Union raises mould concerns at SFU
The Teaching Support Staff Union (TSSU) at Simon Fraser University is raising the alarm about toxic mould found in the Education Building on the Burnaby campus.
TSSU spokesperson Melissa Roth said while it appears the problem has existed for several years, the union is concerned that it was never informed of the issue or potential dangers until it started asking SFU's administration about rumours it had heard.
The TSSU represents 3,500 staff at SFU, including sessional instructors and teaching assistants.
Roth said at a recent town hall meeting on the subject she heard a member of another campus union say they had been working in the building for 20 years and experienced symptoms for much of that time.
Part of the problem is that people often aren't aware what the symptoms are of air quality issues related to mould, she said.
When TSSU members were surveyed, few knew about the mould issue or remediation work in the building.
"However, when I started saying the symptoms, such as headaches, fatigue, flu-like symptoms that never get better or that are associated with the space, I can tell you right now there are five members that believe this has happened to them."
Some have had to take time off work or take migraine medications "all because of spending time in specific rooms in that building."
Roth noted a U.S. study found 29 per cent of adult-onset asthma is due to indoor air quality.
"Because of this communication issue, people don't know that they are being [subjected] to these conditions. This is not just staff and workers, but students. There are classrooms still being used in that building. If you don't know that you're being [subjected] to this, we are concerned they won't know to tell their doctor."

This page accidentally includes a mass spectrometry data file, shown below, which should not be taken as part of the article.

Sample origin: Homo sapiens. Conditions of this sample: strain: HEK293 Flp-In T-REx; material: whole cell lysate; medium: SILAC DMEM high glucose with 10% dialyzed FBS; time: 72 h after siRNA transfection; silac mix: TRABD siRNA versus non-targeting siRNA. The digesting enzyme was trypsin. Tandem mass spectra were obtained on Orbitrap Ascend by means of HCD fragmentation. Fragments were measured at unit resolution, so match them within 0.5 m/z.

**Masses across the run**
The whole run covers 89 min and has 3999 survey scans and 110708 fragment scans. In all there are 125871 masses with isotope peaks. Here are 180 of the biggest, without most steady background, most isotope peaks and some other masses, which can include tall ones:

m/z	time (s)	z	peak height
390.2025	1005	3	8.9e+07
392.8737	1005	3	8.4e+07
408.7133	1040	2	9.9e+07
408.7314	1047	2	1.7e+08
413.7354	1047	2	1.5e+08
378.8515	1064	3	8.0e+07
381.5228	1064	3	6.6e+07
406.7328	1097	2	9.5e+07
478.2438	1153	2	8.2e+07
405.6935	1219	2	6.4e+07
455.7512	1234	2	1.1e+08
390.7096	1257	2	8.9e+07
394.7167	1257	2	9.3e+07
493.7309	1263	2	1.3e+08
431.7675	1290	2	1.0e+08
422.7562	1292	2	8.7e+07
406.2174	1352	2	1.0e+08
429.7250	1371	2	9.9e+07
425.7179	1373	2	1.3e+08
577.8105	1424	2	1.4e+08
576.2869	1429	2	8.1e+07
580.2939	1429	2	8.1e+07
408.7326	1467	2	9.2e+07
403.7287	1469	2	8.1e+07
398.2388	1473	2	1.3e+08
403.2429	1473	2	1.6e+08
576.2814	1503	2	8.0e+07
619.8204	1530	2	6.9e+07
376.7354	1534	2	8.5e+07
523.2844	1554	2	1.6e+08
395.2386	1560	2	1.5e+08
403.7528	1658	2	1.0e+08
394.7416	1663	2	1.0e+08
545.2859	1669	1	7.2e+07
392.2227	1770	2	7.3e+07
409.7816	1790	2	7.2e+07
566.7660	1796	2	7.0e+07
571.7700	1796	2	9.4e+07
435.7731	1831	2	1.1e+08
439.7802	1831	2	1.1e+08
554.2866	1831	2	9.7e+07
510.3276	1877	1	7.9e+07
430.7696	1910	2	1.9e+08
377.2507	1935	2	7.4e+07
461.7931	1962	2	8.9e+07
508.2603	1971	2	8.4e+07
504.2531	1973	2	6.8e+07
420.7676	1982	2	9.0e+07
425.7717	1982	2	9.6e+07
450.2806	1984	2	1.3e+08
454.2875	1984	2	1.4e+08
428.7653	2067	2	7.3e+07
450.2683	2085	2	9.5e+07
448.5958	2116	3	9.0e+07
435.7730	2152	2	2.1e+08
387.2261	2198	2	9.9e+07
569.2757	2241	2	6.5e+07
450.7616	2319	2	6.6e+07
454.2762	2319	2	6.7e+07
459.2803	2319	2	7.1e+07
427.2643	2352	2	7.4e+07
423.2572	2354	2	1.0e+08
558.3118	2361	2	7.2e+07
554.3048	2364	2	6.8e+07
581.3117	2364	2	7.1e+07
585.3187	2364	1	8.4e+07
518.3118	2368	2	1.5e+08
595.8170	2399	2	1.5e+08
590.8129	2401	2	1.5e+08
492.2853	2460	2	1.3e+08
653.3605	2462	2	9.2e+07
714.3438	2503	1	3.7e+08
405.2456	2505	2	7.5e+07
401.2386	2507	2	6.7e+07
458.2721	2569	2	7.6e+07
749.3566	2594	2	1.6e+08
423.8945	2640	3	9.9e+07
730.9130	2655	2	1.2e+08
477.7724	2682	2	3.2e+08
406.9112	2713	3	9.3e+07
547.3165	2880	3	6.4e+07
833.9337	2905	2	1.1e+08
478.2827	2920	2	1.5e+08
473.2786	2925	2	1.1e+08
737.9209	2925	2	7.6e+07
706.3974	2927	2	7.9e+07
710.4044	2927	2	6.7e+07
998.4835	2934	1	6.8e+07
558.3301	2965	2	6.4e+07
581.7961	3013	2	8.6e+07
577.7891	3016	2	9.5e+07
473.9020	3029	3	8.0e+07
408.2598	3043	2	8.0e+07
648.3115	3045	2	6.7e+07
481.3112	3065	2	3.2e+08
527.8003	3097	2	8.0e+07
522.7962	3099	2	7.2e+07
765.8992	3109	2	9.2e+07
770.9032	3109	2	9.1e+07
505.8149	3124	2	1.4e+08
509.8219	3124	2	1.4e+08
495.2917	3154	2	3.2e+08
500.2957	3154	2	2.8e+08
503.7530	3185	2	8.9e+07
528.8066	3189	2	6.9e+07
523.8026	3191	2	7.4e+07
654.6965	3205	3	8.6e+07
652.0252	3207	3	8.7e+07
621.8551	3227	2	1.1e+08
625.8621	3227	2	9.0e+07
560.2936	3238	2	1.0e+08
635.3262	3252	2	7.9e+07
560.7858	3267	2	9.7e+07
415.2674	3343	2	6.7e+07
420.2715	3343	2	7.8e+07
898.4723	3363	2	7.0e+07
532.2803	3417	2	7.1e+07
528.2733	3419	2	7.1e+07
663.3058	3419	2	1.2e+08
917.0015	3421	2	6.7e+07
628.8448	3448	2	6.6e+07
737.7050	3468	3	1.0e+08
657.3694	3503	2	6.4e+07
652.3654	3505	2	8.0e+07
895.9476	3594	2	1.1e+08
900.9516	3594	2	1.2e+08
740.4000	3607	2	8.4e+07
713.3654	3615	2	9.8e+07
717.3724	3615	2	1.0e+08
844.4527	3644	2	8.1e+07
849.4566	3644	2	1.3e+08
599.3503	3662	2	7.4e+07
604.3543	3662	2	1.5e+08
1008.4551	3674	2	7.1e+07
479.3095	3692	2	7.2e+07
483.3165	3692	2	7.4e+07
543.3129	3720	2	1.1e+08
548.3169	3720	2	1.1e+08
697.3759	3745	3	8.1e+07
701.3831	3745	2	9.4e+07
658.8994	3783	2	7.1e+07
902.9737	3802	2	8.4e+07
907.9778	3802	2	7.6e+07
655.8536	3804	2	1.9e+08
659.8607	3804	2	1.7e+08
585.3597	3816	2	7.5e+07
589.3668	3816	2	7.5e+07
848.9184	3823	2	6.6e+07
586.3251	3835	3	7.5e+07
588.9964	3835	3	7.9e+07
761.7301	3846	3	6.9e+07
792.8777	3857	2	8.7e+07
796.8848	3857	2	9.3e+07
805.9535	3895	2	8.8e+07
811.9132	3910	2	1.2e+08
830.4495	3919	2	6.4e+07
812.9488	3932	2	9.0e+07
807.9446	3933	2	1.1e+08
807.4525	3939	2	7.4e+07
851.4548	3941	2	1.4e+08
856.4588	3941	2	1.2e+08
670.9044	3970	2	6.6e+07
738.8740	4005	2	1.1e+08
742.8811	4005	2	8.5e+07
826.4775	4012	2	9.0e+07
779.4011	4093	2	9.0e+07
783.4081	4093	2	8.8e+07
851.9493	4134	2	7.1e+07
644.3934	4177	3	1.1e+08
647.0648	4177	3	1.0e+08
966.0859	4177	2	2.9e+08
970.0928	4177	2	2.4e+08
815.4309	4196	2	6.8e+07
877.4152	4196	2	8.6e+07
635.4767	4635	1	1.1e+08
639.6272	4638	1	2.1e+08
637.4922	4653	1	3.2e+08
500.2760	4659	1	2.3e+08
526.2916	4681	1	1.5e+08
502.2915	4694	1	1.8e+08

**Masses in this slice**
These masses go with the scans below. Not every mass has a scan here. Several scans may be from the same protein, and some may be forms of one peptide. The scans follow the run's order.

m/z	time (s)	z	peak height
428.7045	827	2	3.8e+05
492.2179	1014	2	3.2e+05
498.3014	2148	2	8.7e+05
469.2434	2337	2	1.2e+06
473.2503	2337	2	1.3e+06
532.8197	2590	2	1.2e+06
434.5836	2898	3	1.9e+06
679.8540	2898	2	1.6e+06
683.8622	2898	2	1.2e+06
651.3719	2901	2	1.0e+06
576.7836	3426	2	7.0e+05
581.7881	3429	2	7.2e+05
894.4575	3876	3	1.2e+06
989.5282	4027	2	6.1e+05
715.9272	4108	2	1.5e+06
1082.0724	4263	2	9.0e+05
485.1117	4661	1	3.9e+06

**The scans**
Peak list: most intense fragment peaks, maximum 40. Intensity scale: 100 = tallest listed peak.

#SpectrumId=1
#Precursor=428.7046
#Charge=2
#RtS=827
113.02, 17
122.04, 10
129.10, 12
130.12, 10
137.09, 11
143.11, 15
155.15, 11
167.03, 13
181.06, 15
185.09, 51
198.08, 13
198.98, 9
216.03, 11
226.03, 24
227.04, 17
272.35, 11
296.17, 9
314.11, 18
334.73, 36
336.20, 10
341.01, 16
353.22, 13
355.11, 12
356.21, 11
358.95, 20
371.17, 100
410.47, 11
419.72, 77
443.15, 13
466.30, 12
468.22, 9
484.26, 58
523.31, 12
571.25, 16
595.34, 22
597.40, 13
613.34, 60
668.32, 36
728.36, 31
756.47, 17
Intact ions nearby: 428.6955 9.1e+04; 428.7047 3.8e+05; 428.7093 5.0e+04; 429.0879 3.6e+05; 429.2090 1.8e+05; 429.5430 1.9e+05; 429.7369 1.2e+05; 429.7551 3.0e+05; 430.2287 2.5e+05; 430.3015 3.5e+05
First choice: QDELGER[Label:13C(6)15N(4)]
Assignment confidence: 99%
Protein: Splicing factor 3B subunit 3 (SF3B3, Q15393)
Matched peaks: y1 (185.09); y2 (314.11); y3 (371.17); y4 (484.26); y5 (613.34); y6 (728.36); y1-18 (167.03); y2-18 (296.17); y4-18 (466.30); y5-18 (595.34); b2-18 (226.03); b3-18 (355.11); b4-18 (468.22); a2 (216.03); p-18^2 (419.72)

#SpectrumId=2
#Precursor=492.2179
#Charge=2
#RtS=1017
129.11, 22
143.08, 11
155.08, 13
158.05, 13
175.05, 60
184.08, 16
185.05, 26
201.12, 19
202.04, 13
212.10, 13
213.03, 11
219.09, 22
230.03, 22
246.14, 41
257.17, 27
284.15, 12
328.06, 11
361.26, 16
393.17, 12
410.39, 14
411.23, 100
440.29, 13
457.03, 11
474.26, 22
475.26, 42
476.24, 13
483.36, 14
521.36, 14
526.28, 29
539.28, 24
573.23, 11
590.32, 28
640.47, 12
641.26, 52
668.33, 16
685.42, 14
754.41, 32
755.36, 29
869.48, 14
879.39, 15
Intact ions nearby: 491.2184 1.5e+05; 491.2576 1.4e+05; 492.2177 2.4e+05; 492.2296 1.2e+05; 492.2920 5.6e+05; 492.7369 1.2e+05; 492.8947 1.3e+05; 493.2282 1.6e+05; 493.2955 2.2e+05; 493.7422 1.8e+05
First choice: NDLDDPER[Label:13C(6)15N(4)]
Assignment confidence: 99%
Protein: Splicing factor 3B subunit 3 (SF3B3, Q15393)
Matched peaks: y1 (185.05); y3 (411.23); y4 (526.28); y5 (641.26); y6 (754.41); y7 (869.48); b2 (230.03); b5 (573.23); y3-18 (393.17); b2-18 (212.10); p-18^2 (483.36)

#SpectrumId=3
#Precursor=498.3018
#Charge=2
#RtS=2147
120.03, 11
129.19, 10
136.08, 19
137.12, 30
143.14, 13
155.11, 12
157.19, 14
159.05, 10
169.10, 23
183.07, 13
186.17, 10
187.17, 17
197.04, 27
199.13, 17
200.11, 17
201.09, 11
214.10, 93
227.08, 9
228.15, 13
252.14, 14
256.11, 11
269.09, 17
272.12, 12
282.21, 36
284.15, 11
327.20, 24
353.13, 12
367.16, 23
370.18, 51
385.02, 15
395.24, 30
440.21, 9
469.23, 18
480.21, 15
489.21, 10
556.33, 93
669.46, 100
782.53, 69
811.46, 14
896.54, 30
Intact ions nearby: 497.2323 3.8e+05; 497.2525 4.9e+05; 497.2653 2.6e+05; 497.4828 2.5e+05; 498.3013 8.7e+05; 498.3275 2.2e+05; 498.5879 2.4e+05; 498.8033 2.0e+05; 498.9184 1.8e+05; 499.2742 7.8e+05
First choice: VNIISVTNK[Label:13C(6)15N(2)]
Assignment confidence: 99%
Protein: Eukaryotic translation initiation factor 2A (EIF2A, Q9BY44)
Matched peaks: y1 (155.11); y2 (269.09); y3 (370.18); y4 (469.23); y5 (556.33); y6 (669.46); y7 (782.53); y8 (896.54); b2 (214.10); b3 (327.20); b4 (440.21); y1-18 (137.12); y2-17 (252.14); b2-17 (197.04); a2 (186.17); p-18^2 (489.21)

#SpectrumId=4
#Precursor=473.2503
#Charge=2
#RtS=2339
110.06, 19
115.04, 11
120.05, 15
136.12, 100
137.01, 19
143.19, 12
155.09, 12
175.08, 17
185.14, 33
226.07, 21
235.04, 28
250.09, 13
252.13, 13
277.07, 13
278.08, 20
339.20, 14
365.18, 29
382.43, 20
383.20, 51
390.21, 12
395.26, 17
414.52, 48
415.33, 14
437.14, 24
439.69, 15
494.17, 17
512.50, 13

The issue stems from moisture getting into the 40-year-old education building, something the university discovered over the past two years, said Terry Waterhouse, SFU's chief safety officer.
Not only has it created a problem with mould and indoor air quality, it's also affected the structure of the building, he said. While the full extent of the problem won't be known until this June, when final assessments are completed, remediation work began about a year ago.
Already $1 million has been spent on remediating several classrooms, offices and a gymnasium. The replacement of the roof was completed last summer.
WorkSafeBC guidelines about indoor air quality are being met, Waterhouse said. If a problem is identified in an area, that space is vacated until the necessary repairs are made.
SFU has received about a dozen reports of concerns about the space in general but it's difficult to determine that mould is directly at fault, he said.
"What we do know is that some people are more susceptible to indoor air quality problems … But the science is not at a stage where a direct correlation can be made to the presence of mould, for example, and a health impact for an individual."
But that direct correlation is not necessary before the university takes action, he noted.
Classrooms under remediation and the entire graduate programs wing have been closed and classes and staff relocated until the work is complete, expected sometime this summer.
SFU, like other post-secondary institutions, has a problem of regular maintenance being deferred due to a lack of funding from the provincial government. But in this case, repairs are not being delayed as a result.
Health and safety issues, as have been found in the Education Building, are never deferred and in fact are at the top of the priority list and "fully resourced," he said.
It's expected the work, including those involving structural integrity, will take another two to three years to complete.
As for TSSU's concerns about communication over the problem, he said, the university has "communicated broadly" with users of the education building, distributed reports about the work, and held a well-attended town hall meeting in March.
"We are certainly attempting to be extremely proactive and transparent within the university community about these issues."